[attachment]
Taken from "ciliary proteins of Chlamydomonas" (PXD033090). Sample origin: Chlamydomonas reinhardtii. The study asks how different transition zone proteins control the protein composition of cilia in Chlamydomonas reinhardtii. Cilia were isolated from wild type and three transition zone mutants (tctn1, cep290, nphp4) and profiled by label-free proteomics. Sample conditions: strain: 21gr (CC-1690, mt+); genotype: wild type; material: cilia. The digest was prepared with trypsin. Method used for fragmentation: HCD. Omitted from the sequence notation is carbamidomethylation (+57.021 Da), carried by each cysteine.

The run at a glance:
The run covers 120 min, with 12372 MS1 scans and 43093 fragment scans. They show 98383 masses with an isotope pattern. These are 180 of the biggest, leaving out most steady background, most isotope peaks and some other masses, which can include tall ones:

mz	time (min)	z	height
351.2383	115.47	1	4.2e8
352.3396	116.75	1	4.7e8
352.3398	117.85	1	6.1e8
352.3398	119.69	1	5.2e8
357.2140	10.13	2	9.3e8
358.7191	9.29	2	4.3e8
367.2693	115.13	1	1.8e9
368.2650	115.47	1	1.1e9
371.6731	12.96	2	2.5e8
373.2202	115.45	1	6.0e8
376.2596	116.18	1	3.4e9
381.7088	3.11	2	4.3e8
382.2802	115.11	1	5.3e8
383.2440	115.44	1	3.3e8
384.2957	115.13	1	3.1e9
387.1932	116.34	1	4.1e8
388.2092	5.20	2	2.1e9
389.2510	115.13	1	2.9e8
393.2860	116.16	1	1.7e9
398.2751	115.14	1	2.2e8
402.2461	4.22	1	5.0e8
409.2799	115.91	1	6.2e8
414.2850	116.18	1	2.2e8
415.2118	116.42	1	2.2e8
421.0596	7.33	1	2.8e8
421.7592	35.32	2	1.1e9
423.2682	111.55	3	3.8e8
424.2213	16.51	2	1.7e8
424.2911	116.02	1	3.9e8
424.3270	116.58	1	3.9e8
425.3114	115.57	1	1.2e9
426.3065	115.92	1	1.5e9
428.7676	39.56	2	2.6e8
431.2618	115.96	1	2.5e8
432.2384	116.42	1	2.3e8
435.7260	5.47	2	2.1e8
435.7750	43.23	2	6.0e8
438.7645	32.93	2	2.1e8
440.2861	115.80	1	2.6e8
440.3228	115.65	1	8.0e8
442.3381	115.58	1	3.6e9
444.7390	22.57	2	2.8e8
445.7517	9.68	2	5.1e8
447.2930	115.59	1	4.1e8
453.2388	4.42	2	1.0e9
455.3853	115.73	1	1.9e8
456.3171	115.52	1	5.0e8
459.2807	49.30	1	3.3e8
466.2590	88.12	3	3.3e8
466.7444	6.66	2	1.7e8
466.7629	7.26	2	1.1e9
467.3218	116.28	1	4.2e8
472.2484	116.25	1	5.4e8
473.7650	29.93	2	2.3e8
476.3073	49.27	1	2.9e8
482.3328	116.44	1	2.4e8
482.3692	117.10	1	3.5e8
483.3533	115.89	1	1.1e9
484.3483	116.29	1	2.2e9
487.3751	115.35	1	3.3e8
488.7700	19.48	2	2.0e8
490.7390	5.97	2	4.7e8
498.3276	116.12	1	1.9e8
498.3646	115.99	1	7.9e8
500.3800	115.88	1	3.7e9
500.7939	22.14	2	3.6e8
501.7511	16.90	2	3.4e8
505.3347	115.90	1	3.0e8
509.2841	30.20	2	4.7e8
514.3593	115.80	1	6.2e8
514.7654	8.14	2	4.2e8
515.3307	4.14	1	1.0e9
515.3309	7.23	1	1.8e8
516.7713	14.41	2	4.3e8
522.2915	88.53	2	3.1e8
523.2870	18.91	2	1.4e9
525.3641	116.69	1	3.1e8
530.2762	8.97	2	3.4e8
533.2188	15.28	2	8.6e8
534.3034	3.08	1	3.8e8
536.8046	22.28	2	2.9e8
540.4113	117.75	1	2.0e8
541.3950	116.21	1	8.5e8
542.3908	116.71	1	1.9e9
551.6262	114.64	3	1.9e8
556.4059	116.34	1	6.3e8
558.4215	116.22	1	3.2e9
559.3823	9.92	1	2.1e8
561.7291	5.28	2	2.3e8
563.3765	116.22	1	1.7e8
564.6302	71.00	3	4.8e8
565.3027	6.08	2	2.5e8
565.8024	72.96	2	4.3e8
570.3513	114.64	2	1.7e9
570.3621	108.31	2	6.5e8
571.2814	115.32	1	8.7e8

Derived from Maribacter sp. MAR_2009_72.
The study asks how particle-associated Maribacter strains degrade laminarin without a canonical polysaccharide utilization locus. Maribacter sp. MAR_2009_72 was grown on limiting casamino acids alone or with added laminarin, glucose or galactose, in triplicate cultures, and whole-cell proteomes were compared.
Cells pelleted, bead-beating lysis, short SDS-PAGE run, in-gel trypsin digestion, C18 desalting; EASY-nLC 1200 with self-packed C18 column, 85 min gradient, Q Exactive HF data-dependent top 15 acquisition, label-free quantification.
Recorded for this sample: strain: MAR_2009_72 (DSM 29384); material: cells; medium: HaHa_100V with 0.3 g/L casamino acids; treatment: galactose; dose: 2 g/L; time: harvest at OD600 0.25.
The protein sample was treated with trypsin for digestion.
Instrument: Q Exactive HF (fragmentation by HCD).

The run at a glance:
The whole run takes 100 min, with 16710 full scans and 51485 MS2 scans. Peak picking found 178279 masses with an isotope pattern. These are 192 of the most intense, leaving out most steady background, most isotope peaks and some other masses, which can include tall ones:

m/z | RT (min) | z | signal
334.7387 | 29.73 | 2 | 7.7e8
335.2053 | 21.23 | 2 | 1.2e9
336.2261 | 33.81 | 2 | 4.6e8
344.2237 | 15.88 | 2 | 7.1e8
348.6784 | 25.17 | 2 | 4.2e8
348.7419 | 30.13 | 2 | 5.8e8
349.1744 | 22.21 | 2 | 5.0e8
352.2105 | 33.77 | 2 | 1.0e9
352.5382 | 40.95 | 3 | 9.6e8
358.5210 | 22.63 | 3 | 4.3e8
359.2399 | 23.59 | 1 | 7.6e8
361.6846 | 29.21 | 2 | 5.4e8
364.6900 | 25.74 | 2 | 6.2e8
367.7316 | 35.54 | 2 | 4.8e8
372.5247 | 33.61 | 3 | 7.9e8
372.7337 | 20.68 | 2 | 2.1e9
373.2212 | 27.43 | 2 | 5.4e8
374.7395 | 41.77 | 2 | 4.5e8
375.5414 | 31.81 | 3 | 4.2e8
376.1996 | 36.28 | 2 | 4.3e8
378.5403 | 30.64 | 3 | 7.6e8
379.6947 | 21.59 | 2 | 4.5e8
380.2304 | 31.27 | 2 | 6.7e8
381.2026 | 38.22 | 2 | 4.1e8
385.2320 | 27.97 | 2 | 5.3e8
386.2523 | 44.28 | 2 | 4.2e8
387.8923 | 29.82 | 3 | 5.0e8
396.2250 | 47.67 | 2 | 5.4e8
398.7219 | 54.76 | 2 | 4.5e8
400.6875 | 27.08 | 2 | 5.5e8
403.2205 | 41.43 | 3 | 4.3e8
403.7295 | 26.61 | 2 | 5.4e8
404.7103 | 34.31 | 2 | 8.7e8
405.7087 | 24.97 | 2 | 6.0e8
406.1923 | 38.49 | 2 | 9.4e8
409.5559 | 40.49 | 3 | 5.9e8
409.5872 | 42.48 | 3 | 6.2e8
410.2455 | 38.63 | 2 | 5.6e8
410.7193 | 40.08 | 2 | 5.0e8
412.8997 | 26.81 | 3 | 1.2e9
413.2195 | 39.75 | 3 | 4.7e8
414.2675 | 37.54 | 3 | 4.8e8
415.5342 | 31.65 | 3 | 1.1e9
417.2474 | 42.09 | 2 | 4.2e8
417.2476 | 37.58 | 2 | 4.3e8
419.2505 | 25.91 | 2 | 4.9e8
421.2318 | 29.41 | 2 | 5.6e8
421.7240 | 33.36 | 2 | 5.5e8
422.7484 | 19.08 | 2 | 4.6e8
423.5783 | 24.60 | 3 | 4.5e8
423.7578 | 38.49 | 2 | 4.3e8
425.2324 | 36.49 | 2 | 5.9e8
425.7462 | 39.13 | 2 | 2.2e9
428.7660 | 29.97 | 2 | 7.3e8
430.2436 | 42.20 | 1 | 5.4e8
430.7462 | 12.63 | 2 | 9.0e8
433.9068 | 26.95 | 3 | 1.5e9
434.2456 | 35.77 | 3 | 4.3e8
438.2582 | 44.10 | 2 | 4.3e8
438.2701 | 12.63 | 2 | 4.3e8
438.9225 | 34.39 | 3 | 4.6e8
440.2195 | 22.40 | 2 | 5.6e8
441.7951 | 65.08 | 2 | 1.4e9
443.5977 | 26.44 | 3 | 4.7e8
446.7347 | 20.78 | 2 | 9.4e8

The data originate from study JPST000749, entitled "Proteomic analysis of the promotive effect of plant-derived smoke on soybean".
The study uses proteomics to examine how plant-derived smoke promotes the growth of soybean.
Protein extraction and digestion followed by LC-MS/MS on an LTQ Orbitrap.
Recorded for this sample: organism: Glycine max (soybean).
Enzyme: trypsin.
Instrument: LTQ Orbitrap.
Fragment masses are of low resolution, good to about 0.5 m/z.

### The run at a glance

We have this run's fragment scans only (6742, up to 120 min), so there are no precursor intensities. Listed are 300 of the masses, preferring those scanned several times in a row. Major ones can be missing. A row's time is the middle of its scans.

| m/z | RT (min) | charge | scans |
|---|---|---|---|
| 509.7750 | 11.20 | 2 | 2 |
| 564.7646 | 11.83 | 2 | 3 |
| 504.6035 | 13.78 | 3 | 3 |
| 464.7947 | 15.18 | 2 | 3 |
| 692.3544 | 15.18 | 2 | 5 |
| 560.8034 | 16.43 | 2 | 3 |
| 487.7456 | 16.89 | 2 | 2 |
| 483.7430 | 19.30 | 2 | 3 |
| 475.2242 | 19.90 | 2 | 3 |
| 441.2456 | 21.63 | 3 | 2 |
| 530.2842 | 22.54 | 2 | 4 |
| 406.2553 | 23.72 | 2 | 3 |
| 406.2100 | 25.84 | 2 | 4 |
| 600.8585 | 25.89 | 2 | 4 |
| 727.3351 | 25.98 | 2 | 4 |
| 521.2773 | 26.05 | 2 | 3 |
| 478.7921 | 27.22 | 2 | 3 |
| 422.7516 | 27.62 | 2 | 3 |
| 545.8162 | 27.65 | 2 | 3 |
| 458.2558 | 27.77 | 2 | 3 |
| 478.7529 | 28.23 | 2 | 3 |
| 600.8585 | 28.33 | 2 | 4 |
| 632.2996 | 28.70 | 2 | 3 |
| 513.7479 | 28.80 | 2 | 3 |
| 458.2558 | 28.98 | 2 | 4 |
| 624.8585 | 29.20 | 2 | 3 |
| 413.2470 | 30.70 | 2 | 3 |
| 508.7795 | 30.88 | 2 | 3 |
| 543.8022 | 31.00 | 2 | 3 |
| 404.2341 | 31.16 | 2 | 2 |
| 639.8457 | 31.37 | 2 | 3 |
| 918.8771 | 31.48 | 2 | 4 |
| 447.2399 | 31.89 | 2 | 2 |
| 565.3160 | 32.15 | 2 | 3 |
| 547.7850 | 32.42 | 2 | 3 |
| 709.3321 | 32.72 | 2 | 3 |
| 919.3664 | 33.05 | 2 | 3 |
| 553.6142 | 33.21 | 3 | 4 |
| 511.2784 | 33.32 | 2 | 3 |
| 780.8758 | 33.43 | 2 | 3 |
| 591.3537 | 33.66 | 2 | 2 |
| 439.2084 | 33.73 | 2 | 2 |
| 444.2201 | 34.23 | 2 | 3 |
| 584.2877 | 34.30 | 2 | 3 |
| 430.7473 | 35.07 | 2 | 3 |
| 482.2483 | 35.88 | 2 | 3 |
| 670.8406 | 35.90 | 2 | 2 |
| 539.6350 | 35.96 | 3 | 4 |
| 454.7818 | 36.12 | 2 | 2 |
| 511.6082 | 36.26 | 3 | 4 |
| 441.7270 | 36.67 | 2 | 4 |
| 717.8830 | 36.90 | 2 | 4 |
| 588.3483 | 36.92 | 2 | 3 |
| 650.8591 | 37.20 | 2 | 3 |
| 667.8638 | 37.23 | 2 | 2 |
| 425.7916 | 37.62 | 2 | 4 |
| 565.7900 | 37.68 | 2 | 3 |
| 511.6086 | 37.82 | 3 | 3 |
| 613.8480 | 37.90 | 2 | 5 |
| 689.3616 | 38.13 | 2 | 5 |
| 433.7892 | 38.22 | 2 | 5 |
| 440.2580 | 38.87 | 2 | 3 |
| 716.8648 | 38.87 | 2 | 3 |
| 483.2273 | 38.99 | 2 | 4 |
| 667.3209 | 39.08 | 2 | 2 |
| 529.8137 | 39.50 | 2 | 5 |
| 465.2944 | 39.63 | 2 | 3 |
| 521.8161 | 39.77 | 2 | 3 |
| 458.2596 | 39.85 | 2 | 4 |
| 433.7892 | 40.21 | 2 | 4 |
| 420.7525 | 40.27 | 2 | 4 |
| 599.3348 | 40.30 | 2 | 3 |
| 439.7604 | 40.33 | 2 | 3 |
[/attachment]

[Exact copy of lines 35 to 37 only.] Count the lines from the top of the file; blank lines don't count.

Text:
425.3114	115.57	1	1.2e9
426.3065	115.92	1	1.5e9
428.7676	39.56	2	2.6e8